On the Emulation of Process

On the Emulation of Process

“Write drunk, edit sober.” I might not particularly care for most of Hemingway’s writings, but I was always fond of that quote. Write drunk, edit sober. Those first two words are my two favorite things. Being drunk and writing. Doing them at the same time must be totally awesome. Write drunk, edit sober.

When I first started writing, this was my process: I had a bottle of midgrade whiskey on my desk that I would take one or two pulls from before writing. I would put on instrumental or foreign language music, and set about the task, taking another shot any time I started to feel stuck. And man, I could plow through some words, have a beginning and an end (but no reasonable middle to speak of. I was young and had yet to really develop a sense of story), and create worlds, though I did all of these things mediocrely. The syntax would be atrocious, and I have never seen more spelling errors in a single piece of written work. Write drunk. Check.

The problem would be that, when I was starting off, I assumed I shat gold. That every word was perfect just the way that it was on the page. Writing is about gut instincts, after all. And I would be a famous writer who would tell everyone that I never had to rewrite anything, that I nailed it on the first draft. This was, of course, before I had ever been published, ever thought about how to publish, Before I completed a creative writing course, completed a story, talked to other writers about the craft, called writing “the craft,” or any of the other things that I have come to do or discover along the way that inevitably changed my process. Edit sober.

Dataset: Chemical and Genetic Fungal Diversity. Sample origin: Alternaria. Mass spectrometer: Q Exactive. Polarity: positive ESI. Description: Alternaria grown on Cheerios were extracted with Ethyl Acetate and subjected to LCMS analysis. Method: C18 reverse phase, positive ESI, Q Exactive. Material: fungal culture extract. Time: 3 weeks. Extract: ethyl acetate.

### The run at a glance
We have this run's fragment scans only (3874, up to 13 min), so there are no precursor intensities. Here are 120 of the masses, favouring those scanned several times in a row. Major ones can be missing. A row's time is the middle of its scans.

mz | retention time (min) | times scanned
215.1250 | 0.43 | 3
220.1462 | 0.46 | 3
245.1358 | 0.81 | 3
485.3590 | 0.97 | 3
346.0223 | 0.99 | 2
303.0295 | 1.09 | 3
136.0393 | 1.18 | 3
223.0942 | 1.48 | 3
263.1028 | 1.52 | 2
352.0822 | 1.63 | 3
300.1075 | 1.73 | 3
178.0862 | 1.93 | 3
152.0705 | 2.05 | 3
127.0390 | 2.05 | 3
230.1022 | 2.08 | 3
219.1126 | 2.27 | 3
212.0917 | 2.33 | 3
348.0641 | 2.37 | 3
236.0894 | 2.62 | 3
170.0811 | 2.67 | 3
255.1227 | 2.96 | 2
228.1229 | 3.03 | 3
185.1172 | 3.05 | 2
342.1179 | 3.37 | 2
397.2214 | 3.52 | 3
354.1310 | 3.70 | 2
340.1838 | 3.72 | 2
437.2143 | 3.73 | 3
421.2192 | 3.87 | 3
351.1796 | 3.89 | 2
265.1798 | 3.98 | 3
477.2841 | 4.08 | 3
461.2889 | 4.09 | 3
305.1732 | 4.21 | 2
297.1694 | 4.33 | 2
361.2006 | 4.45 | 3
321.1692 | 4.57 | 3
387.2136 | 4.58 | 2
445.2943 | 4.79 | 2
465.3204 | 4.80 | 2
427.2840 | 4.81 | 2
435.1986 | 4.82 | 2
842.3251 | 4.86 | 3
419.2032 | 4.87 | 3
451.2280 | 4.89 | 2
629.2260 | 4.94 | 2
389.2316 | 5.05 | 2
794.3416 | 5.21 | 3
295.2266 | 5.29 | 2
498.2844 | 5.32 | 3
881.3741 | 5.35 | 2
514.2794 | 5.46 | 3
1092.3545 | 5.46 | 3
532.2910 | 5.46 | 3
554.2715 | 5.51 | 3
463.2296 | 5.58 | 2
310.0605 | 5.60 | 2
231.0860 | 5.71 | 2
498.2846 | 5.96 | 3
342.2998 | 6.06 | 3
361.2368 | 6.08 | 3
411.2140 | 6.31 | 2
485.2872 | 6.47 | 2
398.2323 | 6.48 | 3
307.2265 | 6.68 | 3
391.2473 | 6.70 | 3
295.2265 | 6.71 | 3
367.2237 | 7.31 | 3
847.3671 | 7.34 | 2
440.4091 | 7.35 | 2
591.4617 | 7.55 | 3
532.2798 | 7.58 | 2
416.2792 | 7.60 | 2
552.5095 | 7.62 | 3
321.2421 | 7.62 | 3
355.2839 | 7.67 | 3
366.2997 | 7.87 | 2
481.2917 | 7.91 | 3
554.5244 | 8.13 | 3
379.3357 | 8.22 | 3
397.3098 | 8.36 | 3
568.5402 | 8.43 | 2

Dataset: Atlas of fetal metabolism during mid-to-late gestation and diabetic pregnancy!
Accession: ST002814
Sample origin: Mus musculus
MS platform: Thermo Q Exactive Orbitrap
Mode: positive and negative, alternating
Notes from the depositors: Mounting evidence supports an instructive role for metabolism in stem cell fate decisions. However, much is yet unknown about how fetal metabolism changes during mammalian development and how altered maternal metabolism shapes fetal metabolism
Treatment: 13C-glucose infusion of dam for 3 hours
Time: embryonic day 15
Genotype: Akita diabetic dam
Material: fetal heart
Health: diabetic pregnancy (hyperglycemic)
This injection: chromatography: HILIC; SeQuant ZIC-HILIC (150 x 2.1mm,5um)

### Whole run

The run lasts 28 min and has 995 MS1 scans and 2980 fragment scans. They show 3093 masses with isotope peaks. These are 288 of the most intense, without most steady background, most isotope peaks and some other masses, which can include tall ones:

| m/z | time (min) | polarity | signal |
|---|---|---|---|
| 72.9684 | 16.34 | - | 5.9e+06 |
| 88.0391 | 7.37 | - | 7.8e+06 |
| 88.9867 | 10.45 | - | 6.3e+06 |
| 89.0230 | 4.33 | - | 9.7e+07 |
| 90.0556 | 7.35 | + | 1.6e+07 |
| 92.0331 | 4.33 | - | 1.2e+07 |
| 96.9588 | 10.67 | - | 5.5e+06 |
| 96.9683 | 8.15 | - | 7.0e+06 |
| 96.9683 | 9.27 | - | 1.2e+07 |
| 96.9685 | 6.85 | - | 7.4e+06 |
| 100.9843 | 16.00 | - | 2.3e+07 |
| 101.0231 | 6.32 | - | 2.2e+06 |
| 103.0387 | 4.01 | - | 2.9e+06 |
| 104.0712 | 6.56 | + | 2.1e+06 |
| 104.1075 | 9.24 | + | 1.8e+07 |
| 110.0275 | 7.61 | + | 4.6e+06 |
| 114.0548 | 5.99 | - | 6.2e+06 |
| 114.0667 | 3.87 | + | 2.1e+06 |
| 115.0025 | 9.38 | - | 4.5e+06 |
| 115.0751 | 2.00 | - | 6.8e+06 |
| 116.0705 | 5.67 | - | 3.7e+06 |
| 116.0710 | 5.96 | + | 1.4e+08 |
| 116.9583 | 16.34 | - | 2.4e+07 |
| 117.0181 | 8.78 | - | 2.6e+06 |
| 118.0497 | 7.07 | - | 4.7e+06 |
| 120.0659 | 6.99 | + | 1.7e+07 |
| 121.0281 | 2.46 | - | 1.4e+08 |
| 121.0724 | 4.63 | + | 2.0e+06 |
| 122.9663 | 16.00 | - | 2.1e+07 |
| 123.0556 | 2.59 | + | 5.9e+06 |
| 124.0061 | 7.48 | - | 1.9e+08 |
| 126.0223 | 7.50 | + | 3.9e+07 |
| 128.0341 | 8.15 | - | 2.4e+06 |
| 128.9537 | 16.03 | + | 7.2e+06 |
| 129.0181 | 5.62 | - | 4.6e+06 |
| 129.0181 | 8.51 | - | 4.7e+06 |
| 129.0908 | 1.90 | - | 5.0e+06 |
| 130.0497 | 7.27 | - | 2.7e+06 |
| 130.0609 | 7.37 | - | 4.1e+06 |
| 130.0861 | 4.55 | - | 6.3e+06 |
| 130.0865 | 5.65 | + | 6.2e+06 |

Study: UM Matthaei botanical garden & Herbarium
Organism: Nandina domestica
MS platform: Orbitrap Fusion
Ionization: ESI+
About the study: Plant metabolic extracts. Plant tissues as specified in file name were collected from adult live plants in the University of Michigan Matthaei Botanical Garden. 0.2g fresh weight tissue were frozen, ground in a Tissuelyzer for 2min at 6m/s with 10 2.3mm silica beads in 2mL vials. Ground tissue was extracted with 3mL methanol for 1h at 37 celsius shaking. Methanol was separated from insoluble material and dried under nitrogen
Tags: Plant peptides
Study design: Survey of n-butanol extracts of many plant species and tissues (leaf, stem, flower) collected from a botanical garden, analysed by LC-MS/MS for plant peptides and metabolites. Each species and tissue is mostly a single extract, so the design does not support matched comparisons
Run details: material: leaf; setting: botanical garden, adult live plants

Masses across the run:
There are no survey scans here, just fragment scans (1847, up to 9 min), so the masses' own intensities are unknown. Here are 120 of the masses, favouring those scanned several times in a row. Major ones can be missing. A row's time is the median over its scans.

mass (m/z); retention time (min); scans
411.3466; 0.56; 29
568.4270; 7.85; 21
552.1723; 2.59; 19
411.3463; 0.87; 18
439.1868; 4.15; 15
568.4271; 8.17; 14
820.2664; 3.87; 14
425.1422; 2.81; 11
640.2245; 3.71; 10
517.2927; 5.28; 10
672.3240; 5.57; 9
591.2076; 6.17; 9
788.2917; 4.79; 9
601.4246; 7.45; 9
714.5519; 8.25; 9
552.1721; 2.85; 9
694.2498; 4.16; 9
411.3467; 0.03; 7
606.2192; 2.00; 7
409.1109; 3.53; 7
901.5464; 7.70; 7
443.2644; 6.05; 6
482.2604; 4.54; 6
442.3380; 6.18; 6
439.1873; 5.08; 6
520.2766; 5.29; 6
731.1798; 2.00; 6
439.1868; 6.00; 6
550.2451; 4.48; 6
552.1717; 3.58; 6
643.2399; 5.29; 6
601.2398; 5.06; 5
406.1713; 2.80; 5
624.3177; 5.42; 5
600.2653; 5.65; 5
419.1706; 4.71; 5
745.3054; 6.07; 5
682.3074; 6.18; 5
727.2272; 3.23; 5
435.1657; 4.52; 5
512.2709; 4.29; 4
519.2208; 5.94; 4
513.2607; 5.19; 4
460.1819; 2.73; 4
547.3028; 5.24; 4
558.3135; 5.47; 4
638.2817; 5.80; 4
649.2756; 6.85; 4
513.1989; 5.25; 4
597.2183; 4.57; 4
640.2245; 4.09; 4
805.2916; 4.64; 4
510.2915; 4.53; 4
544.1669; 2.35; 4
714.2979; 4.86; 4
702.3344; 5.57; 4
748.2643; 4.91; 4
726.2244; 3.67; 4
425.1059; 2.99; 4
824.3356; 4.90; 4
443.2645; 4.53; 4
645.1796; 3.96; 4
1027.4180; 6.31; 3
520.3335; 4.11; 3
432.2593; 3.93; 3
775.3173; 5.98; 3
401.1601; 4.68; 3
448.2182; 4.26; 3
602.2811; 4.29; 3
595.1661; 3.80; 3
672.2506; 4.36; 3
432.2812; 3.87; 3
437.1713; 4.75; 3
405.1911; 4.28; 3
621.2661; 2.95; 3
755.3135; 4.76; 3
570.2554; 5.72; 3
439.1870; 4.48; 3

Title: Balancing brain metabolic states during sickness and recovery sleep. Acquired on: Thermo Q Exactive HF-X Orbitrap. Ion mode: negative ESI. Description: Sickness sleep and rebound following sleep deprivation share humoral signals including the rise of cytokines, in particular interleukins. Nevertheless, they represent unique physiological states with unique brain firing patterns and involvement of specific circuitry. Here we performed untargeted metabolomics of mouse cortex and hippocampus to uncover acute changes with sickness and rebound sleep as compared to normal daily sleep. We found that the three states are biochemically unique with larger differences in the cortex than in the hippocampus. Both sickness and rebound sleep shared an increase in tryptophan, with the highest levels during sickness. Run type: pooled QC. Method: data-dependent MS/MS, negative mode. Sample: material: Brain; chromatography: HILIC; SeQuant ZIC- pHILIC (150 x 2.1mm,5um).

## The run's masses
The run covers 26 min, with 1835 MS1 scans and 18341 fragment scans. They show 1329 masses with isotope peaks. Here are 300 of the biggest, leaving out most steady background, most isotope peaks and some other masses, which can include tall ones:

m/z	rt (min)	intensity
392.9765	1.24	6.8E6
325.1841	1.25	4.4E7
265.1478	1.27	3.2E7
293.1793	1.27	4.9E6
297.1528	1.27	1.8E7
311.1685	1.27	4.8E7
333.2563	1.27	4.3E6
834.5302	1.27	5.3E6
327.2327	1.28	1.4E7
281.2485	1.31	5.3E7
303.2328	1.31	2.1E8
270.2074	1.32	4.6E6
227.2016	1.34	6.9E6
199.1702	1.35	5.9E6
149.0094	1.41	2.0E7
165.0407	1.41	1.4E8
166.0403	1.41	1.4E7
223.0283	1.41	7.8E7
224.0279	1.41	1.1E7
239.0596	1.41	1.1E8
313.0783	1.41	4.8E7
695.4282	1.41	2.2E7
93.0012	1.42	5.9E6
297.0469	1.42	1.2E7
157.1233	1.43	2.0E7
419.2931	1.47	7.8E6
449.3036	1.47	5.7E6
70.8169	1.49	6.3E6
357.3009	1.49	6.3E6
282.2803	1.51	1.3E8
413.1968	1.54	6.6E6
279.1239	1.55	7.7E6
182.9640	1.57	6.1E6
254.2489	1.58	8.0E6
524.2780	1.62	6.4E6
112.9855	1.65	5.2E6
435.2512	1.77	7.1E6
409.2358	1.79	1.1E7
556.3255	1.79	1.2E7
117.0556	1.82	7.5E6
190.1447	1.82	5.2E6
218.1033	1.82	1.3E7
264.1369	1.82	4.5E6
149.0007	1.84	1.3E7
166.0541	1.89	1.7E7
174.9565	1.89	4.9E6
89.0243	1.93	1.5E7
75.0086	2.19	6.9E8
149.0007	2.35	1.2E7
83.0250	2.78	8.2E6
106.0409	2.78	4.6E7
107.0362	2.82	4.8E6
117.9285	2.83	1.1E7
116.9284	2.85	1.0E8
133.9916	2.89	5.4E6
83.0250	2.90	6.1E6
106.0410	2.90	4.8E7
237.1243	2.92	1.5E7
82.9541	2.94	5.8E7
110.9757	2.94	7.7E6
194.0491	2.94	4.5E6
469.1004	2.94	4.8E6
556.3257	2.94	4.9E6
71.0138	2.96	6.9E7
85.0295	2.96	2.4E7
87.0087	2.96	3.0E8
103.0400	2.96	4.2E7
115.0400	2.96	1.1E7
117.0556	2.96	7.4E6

The individual’s writing process belongs to the individual. Even similar processes can have unique trademarks that mean all the difference in the world. For instance, in the modern world of ubiquitous technology, a laptop at a coffee shop is not, by any means, unique. But then, the act of writing itself isn’t exactly unique either. No, the process comes down to every other detail that writer intertwines with the words they are getting down on the page. Whether that be in how much or how fast they drink their chosen beverages, the way they sit in the chair, what caused them to choose their seat (I like to sit by the window in the tall stools.) That another aspiring novelist is sitting with his or her back towards the daylight, drinking decaffeinated tea and needs to have a pencil in their teeth is a testament to the individuality of process, despite the fact that both boil down to a writer in a coffee shop.

So while Hemingway may have been a fan of writing drunk and editing sober, there are those who would prefer to do the reverse. There are those who see writing drunk as a hindrance to their work. However, there is no harm in trying out other writers’ processes. This is what we are told. This is the idea behind sharing our process, letting everyone in to the world that we create around ourselves so that we can further create worlds on the page.
But this is why no one’s process should be given any more authority than anyone else’s. Hemingway’s “Write drunk, edit sober” is equally as valid as Joe Schmo’s “Write at exactly 7 in the morning while completely naked.” Welcome to the world of writing.

Nonetheless, we at Chicago Literati are interested in seeing what it is you do while writing. Let us know down in the comments.

Filed under: Opinion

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